What If 3-D Printers Had An “Undo” Button?

3-D printing used to be a fixed medium. Now, graduate students have created a printer that can go back in time, make changes on the fly, and best of all, build objects in a weightless environment. Here’s how it works.

What If 3-D Printers Had An “Undo” Button?

True time travel may be a dream confined to Hollywood film scripts and Hermione Granger, but a group of grad students at the Southern California Institute of Architecture in Los Angeles have harnessed the ability to fix the past when it comes to 3-D printing. Traditional 3-D printers create objects by incrementally printing thousands of 2-D layers, which makes going back to fix things impossible. That’s why Brian Harms, the lead designer of the Suspended Dispositions project, and his team created a freeform printer that injects ultraviolet-curable liquid resin into a tank of gel using a needle-thin print head mounted on a robotic arm. The resin stays in liquid form until it comes into contact with UV light, which means designers can retrace missteps, manually or robotically, and fix potential design flaws. It’s essentially like pressing an “undo” button.


“You could go in with something like a syringe or metal needle and suck out the liquid resin that you injected, so you’re basically reversing the direction of the pump and retracing the tool path that you already traveled along,” says Harms. It’s even possible to “manually control where the robot is traveling so you could create an object that’s only partially predesigned.”

The ability to “go back in print time” or control the printer manually is something traditional 3-D printers, which generate rigid structures to prevent objects from collapsing during the printing process, are unable to do. Instead of relying on solid supports, the gel substrate in the freeform printer acts as a “passive but omnidirectional support material,” according to Harms.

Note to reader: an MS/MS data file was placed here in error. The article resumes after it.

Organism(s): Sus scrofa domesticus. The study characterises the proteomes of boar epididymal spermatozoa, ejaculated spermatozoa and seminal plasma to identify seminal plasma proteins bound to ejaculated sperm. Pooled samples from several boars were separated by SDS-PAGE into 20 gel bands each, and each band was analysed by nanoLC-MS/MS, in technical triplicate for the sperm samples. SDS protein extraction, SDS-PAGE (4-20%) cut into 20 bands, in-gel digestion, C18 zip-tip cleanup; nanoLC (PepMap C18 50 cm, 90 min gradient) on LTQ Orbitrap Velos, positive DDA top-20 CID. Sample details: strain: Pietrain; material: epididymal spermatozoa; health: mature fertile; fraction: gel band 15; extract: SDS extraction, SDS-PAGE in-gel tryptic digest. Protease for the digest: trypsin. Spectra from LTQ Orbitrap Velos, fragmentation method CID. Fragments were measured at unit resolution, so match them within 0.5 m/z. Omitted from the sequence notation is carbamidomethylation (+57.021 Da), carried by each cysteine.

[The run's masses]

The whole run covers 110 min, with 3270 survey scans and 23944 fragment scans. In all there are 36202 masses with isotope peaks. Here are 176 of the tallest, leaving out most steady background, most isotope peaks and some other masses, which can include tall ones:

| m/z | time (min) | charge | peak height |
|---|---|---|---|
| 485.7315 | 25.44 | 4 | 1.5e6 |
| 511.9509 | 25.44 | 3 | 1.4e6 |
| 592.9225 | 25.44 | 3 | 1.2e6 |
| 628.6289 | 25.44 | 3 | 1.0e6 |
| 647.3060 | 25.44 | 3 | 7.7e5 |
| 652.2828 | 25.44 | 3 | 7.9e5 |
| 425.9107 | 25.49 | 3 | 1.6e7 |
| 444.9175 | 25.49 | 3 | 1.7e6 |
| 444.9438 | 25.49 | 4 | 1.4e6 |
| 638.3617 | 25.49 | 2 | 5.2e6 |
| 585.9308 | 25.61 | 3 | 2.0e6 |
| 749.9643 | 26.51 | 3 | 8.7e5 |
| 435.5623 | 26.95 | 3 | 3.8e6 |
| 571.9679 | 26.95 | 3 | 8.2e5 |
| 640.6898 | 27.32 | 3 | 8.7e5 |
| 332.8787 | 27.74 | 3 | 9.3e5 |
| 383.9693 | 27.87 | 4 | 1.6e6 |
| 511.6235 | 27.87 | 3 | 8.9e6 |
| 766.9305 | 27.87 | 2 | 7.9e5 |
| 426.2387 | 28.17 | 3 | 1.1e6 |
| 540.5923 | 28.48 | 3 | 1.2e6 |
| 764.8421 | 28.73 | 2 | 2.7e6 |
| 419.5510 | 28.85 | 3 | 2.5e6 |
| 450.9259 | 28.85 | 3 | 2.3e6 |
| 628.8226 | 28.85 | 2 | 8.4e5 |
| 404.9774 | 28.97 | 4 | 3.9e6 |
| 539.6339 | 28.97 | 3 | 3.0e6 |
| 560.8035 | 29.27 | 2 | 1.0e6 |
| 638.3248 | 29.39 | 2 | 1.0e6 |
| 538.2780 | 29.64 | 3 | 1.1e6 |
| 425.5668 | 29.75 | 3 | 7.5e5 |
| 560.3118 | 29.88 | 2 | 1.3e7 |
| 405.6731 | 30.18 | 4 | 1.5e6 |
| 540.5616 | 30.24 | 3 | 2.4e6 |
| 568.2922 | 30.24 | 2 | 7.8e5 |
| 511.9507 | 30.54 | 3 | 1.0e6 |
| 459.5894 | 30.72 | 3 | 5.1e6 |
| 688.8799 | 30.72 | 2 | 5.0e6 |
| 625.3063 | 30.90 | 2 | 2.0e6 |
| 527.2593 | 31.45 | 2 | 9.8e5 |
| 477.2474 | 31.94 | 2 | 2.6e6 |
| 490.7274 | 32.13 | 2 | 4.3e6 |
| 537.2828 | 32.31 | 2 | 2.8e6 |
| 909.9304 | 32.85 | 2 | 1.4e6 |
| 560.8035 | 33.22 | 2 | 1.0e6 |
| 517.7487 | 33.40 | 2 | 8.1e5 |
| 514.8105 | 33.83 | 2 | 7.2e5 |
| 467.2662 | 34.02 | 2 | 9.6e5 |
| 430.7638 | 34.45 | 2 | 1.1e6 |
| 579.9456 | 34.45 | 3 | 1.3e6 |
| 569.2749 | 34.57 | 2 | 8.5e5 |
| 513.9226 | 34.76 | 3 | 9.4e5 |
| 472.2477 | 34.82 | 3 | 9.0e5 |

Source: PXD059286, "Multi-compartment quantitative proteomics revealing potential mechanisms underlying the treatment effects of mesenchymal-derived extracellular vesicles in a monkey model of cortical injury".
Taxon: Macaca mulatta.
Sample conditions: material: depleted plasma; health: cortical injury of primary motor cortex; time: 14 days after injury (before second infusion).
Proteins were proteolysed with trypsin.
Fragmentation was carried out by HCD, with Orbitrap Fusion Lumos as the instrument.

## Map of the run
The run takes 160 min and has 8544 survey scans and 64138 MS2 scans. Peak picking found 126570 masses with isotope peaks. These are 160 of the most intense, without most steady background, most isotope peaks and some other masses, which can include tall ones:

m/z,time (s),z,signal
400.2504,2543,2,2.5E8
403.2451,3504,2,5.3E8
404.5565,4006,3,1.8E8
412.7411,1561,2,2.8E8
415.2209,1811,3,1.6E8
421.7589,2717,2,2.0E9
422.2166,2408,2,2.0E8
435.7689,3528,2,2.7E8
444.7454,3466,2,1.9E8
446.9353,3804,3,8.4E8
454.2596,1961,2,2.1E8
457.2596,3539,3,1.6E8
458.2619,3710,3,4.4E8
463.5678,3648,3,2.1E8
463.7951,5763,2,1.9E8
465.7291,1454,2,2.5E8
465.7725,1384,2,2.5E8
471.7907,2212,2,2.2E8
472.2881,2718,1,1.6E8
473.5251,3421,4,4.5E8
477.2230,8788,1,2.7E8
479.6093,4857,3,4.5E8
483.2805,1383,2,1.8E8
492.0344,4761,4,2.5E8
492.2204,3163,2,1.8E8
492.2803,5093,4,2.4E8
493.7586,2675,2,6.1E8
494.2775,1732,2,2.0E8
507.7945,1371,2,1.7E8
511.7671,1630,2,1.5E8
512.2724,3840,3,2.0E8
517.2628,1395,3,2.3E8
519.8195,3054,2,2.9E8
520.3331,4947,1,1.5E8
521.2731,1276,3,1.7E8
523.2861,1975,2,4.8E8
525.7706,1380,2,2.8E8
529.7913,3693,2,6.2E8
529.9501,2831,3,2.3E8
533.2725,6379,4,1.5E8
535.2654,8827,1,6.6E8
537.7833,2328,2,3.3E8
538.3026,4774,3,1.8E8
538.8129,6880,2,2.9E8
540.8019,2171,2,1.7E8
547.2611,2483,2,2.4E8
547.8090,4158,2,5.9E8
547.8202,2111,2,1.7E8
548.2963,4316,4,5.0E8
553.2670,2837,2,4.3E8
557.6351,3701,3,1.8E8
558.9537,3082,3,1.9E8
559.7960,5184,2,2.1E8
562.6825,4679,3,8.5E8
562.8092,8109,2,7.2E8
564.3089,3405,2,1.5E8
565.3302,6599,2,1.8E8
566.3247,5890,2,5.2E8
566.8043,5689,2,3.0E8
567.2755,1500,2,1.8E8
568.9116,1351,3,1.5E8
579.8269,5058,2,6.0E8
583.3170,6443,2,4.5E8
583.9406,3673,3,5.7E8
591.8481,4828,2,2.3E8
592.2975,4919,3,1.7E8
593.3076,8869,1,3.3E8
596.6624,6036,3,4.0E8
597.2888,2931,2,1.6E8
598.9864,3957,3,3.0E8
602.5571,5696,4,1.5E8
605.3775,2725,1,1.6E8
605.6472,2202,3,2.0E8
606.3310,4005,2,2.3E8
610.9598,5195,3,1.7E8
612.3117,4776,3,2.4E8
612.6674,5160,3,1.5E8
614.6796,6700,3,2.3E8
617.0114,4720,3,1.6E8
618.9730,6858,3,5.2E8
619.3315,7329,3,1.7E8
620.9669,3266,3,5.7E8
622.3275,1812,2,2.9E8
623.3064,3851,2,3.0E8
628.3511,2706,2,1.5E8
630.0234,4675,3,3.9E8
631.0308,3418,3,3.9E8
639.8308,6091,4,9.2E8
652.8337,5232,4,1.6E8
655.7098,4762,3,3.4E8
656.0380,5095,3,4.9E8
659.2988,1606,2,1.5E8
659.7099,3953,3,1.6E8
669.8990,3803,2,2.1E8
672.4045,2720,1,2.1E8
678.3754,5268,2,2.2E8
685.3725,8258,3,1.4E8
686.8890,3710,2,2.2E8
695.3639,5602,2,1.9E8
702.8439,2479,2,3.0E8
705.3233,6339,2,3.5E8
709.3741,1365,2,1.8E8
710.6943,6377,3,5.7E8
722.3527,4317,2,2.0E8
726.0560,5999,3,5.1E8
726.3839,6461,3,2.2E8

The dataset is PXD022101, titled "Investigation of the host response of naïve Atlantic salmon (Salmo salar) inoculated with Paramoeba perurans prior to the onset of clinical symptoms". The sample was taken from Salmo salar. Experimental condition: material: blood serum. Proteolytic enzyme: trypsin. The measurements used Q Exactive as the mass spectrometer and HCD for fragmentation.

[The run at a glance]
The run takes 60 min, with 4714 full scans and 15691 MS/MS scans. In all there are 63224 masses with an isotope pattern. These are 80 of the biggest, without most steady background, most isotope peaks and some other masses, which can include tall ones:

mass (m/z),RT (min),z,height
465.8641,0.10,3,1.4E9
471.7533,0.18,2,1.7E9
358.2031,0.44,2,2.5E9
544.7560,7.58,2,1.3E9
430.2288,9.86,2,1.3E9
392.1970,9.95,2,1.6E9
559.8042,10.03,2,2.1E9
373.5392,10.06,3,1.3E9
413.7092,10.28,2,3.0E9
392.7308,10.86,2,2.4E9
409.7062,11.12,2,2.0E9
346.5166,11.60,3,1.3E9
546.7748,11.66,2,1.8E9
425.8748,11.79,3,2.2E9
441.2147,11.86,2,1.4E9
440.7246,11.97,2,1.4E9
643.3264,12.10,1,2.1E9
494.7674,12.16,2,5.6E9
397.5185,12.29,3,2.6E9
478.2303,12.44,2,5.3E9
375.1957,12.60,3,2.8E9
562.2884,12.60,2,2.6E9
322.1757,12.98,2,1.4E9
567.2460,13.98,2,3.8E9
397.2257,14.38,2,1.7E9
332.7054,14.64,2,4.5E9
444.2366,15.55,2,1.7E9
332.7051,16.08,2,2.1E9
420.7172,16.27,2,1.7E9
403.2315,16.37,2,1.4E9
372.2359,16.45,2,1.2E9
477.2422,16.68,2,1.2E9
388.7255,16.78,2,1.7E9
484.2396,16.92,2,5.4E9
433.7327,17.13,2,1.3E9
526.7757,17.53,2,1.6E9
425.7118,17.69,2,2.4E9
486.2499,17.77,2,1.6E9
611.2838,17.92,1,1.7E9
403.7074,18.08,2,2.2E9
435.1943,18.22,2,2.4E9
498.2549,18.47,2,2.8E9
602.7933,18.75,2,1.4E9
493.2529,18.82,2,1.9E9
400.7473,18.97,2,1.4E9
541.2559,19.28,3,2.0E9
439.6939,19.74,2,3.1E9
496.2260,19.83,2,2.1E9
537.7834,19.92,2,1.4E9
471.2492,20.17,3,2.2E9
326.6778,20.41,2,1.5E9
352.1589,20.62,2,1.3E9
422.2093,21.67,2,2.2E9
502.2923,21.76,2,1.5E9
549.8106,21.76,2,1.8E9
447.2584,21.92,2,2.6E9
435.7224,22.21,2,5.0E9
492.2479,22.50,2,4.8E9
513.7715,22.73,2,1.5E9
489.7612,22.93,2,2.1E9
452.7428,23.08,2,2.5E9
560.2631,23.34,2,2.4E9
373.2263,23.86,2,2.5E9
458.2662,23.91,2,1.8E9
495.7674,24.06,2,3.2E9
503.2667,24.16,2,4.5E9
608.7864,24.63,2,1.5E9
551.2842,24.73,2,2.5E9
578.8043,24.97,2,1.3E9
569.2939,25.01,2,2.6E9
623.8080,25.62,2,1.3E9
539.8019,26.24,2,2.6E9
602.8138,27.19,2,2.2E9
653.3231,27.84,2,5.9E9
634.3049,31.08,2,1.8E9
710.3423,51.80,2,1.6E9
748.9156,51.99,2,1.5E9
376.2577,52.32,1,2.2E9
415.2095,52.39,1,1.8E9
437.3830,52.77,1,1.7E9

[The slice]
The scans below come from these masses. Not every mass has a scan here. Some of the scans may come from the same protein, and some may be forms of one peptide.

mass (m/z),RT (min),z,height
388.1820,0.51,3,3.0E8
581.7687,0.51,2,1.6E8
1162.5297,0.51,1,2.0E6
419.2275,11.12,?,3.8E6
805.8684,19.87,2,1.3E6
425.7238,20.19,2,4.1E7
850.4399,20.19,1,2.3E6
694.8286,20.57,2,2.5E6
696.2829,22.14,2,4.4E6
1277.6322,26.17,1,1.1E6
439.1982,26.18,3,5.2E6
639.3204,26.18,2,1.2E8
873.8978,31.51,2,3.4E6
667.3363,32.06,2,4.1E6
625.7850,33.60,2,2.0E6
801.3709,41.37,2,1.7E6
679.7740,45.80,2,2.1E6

“The gel traps the resin in place and then once you’ve hardened the resin you can just pull your part out and leave the tank of gel there to be reused,” he explains.

Printing in a gel tank also means the robotic arm isn’t restricted to working in skinny 2-D slices like traditional 3-D printers. This freedom of movement allows the printer to create more complex objects than normal printers because it can draw vector paths instead of traditional, layer-based contours.

“We have the ability to navigate around other objects inside of the gel,” Harms says. “We’ve 3-D printed a small ring in the gel and then had the robot print an interlocking ring around that existing object.”

The freeform printer isn’t just more flexible than its precise counterparts, it’s much faster as well. Harms and his team investigated by comparing how long it took their technology to create a wireframe cube compared to a traditional printer. Armed with the ability to print in vectors, Harm’s robot drew 12 lines suspended in the gel in 30 seconds, followed by a two-minute-long UV-curing process. A traditional printer would take around an hour to create the same product, although with superior resolution.


Harms and his team haven’t created any “real world” products with their printer yet, but he believes the technology has the ability to build more creativity into the 3-D printer production process.

“We’re interested in asking questions like, ‘What happens when you send a design to the printer and then step in and modify it on the fly, or remove parts you don’t like, or change the color of the resin?’” he says. The ability to create multiple connected objects within the same gel-space is another potential use of the technology, according to Harms.

“If you filled an entire room and had these robots submerged in the gelatin you could create much larger structures that could be architectural components.”

The emphasis of Harms and his team’s printer is focused on the rapid prototyping of structures, not product design or fabrication. But the team says the potential is much wider. Mataerial, a company currently experimenting with 3-D printing in space, is operating with the same design dream as Harms and his team: gravityless printing.

“It’s the idea we can do things without being constrained by support,” says Harms. “It can be more real time, immediate, and a direct output as opposed to a product that’s been translated into machine code.”

Harms’ teammates include: Haejun Jung, Vince Huang, and Yuying Chen.

About the author

Iona, an editorial intern at Fast Company, is into Crossfit, snark, maintaining her Scottish accent, and writing on her design blog. She's a Syracuse grad, All-American field hockey player, temporary U.S.